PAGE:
Impostor Syndrome

When I’m stuck writing, I like to read.  Of course, my go to is Stephen King.  I have expounded on my adoration of him before, and likely will again.  Stephen is my literary love, and at my poetry meeting this month I won the door prize, which was a copy of Bag of Bones.  I was excited, as I have never read it.  So, when I was feeling overwhelmed by editing the other day, I cracked that bad boy open.

One chapter is all it took to feel like a talentless hack.

Now I understand that I am comparing my lowly works to one of the greats, and not only that, but my personal hero.  I could never write as well as him and I would never want to, but reading his words has caused me to become very self-conscious of my own.

For instance, as it stands, my little novel is 51k.  Bag of bones is 210k.  I tried to reassure myself by looking up how long Carrie was, but still, that’s 61k, so I felt no better.  Little inside voice that is always rational says that following drafts might have more words: perhaps there are things I will want to add.  Also, it reminds me that King is historically verbose, with the exception of Carrie.  His next book, Salem’s Lot, was 122k.  His only other “short” novel (I’m not counting novellas here,) was The Gunslinger, coming in at 56k.  So really, I’m comparing myself to someone who is generally wordy, whereas my writing style is more succinct, so there’s no comparison to be made, actually. 

But then there’s the descriptions.  He uses entire pages to describe events that I usually fit into a couple of paragraphs.  As I edit, I am looking for opportunities to expand on simple ideas, to bulk out both my manuscript and my thoughts.  Rational voice reasons that reading King is good for editing as it can give me ideas as to where I want to end up.  Irrational brain insists everything I’ve ever written is garbage and that Stephen King himself would use it to line a hamster cage. 

Carrie is not my favorite King book, but it is special to me.  I even mention it in my novel, giving a little nod to my love of the master.  It’s important because it was his first work, and originally, he thought it was garbage, too.  So much so that his wife fished it out of the trash, read it, and then told him she wanted to know how it ended.  This little story reminds me that every author, no matter their ability, thinks their writing is crap.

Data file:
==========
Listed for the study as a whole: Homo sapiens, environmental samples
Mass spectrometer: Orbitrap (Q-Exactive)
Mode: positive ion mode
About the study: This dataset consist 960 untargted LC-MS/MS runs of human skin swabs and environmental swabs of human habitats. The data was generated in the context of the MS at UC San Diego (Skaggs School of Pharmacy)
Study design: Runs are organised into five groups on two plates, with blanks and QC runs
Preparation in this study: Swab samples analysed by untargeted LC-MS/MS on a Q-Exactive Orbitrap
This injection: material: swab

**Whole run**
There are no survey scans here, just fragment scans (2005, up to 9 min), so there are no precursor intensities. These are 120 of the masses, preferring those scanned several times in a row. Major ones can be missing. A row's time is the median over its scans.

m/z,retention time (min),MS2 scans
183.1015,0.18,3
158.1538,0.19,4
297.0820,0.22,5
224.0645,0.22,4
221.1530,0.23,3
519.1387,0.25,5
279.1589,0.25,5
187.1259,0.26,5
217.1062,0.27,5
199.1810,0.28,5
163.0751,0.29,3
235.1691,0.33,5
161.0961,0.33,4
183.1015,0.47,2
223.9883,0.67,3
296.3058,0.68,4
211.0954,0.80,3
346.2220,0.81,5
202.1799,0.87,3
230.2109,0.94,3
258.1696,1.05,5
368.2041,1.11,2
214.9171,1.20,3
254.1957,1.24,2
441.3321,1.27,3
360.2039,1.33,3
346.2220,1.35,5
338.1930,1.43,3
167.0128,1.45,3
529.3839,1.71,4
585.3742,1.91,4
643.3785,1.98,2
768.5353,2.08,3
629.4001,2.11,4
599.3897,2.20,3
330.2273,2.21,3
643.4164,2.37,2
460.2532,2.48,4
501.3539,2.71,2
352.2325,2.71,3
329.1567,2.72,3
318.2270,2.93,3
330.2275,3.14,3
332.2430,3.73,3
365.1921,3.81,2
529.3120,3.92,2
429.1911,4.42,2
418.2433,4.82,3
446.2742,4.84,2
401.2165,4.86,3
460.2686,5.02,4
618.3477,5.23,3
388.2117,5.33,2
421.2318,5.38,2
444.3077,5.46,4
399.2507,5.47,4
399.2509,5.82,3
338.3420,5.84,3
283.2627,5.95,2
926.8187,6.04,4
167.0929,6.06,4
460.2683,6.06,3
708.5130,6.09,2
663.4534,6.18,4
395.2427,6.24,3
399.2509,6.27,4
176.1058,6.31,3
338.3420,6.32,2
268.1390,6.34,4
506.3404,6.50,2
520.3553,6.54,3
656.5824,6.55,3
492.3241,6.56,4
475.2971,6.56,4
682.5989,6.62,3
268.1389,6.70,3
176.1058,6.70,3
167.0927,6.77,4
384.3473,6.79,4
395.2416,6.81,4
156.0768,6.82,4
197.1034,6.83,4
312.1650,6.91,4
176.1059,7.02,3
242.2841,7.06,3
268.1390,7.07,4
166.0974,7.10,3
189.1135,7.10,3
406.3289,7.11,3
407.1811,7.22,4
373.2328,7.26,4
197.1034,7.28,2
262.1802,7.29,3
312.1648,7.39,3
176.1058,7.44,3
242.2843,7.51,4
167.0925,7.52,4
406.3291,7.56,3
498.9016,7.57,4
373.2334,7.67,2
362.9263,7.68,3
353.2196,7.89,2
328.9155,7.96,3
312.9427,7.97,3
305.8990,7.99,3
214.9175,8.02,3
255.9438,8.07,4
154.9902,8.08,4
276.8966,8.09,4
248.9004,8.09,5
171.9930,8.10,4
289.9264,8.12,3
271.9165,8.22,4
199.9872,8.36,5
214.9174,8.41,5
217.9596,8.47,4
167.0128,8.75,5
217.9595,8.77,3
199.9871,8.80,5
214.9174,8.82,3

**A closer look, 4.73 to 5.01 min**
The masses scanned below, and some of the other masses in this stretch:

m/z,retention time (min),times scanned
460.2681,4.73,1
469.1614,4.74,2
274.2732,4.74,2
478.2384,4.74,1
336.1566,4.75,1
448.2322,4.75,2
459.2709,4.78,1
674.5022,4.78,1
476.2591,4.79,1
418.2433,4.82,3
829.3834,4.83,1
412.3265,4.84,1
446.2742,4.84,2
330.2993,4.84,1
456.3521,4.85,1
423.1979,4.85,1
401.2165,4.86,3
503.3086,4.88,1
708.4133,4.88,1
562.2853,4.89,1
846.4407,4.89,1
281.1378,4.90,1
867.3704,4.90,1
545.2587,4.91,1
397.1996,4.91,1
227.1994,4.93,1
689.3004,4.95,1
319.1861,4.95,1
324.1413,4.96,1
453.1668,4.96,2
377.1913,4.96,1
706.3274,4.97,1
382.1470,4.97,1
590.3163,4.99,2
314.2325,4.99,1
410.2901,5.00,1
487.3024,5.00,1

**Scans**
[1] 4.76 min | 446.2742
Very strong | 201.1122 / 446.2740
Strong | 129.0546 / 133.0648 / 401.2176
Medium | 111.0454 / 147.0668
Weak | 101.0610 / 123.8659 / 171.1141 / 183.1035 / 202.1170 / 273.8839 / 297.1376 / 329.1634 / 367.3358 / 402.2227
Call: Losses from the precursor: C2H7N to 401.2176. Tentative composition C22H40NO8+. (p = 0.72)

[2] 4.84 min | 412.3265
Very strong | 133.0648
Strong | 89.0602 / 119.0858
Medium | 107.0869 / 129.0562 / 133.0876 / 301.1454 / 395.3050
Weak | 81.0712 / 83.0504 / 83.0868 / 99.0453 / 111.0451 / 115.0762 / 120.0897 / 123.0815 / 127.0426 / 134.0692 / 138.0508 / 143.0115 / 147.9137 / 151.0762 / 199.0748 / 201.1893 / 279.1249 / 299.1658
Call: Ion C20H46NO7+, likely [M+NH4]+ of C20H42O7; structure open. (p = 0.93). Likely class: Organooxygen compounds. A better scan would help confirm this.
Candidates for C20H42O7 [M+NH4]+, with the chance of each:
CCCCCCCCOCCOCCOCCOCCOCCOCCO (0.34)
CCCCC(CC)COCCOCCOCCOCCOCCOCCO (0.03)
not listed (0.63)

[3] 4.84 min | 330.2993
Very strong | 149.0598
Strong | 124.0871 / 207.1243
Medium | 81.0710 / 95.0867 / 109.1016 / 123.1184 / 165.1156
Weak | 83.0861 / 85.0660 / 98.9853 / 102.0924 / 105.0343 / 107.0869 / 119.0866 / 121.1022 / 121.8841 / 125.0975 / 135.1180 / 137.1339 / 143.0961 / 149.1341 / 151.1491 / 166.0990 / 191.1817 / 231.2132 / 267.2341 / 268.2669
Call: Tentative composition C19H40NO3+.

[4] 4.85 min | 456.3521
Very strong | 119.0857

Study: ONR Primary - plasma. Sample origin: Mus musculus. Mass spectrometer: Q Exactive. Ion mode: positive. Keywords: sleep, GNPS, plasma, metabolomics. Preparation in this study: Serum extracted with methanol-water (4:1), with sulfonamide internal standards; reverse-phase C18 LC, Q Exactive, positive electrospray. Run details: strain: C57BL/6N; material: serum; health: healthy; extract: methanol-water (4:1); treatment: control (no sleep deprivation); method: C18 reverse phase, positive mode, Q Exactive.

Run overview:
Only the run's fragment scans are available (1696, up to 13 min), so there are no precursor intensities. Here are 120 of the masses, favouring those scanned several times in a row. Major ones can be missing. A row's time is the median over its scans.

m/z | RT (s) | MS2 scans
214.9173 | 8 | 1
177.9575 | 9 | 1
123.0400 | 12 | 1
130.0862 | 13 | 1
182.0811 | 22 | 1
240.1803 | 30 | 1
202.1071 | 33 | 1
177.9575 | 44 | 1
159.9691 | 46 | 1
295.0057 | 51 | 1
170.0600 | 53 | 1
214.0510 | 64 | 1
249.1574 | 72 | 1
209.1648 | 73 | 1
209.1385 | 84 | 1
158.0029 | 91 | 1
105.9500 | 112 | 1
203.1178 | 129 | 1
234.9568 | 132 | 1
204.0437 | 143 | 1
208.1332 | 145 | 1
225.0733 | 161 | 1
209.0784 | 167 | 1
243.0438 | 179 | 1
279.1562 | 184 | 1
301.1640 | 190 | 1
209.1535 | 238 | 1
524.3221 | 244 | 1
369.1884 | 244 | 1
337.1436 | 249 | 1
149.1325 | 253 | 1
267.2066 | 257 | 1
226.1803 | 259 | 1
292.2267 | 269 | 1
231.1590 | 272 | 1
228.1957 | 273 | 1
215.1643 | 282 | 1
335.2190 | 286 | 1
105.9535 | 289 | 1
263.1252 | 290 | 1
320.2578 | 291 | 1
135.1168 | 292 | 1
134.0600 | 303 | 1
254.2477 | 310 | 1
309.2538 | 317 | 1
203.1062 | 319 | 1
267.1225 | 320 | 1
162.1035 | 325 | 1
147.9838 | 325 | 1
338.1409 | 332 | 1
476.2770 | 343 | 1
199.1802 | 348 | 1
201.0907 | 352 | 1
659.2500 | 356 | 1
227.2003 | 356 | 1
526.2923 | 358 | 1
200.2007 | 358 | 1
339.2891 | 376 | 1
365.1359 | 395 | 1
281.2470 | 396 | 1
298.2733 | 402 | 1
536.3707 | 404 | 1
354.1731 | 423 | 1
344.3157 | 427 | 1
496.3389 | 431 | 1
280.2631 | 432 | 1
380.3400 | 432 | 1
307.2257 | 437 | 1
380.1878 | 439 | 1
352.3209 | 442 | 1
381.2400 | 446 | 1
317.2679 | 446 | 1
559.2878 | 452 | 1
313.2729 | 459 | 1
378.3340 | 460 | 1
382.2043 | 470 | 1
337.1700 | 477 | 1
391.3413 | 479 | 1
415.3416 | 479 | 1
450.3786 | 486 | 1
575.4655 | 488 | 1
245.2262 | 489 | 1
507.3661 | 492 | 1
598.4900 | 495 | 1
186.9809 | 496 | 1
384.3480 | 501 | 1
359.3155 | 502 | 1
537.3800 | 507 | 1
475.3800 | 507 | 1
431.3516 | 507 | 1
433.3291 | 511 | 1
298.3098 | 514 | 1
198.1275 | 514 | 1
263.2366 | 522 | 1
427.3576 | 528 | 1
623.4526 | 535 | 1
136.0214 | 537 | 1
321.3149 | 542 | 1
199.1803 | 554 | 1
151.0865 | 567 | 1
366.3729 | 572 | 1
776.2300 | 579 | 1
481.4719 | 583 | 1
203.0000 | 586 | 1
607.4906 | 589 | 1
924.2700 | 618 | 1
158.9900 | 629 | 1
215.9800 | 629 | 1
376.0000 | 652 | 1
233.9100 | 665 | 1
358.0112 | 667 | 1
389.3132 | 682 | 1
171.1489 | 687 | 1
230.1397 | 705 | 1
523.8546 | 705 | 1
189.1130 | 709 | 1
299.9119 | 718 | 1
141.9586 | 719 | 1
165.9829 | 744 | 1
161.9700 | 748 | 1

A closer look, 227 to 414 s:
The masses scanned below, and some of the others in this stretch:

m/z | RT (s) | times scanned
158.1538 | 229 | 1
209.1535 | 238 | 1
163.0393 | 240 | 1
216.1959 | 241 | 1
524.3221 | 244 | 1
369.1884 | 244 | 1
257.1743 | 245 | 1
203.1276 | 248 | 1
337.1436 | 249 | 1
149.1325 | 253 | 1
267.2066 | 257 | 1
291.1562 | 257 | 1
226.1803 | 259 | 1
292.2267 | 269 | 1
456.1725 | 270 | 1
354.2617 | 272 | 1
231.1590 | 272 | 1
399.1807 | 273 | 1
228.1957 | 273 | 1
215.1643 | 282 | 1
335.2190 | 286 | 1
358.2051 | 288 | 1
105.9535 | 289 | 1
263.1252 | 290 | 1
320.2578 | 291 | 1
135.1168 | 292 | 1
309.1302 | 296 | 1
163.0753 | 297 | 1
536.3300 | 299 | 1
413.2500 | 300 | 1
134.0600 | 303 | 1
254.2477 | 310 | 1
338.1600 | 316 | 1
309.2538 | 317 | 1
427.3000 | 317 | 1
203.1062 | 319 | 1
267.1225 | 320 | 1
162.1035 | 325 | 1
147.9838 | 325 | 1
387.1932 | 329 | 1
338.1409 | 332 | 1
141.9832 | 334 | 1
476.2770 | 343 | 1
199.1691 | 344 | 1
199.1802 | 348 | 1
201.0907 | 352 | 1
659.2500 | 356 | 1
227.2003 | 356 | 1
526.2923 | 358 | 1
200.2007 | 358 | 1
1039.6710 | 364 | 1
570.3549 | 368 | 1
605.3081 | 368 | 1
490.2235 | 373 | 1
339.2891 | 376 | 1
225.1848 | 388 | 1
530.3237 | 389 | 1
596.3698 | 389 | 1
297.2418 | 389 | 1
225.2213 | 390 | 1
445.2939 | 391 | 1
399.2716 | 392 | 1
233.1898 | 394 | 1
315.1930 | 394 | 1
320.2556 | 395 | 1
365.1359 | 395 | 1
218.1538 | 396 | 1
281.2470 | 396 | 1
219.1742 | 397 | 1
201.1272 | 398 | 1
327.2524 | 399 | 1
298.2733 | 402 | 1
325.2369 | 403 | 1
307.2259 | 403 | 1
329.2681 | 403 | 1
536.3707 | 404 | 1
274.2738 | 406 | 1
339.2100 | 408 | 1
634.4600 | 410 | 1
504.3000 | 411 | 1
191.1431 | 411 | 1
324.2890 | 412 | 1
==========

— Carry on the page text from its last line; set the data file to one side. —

I finished editing my WIP the other day and sent it off to Sahar’s capable hands.  I am very much at a loss as to what to do with my time.  On Monday I updated my blog, sent withdrawals out because I got a poetry acceptance, and then sat on Twitter for half an hour because I didn’t know what to do with myself without my WIP.  Tuesday, I tried writing an elevator pitch.  It’s…not good.  It’s really hard to condense 50,000 words into 50. 

On Wednesday I tried writing a longer pitch, something you might find on a back cover.  It is also not good:

Awaking alone in a dream world, Frankie must try to find someone to bring her the answers she seeks.  Her mother, Lila, interrupts her own hunt for understanding when she learns her daughter is in trouble.  Will they overcome their dysfunctional relationship, or will the chasm between them only deepen?  A look at loss, grief, and grave mistakes, this story tells the tale of two women on a quest to find themselves and each other.

I mean…this isn’t even the tip of the iceberg.  But it’s things like back cover material that get people to purchase a book, so you have to be very succinct and try to tell the story in as few words as possible, but also draw the reader in.  Whenever I read that back, I hear it in Mr. Moviefone’s voice.  It’s drivel.  I hate it.

But, it’s a work in progress, like everything is, and I am just teaching myself how to do this as I go.  I will certainly come up with something better as I learn how to write pitches.  I’ve been reading articles on how to sell your book to agents and such.  That’s still a way off but learning the process now can’t hurt.

See how I did that?  I started out writing about how I feel like a total hack when I read King and then brought it around to things I am working on in the meantime despite feeling that way.  Because it’s all just hamster cage liner in our minds, until someone picks it out of the trash and says, “hey, I want to read that.”


3 thoughts on “Impostor Syndrome

  1. Mero

    I hate imposter Syndrome sooo much! If it helps if it is a first edit l, they’re supposed to be not too great, that you there is room for improvement.

    I suffered from the same thing too, in fact many writers do the same but they call it paying ‘homage’ to another. I’d say try it both ways see what fits right with your story and where you want it to go.

    Flow is everything from what I learnt studying creative writing!

    Hope it all works out for you!!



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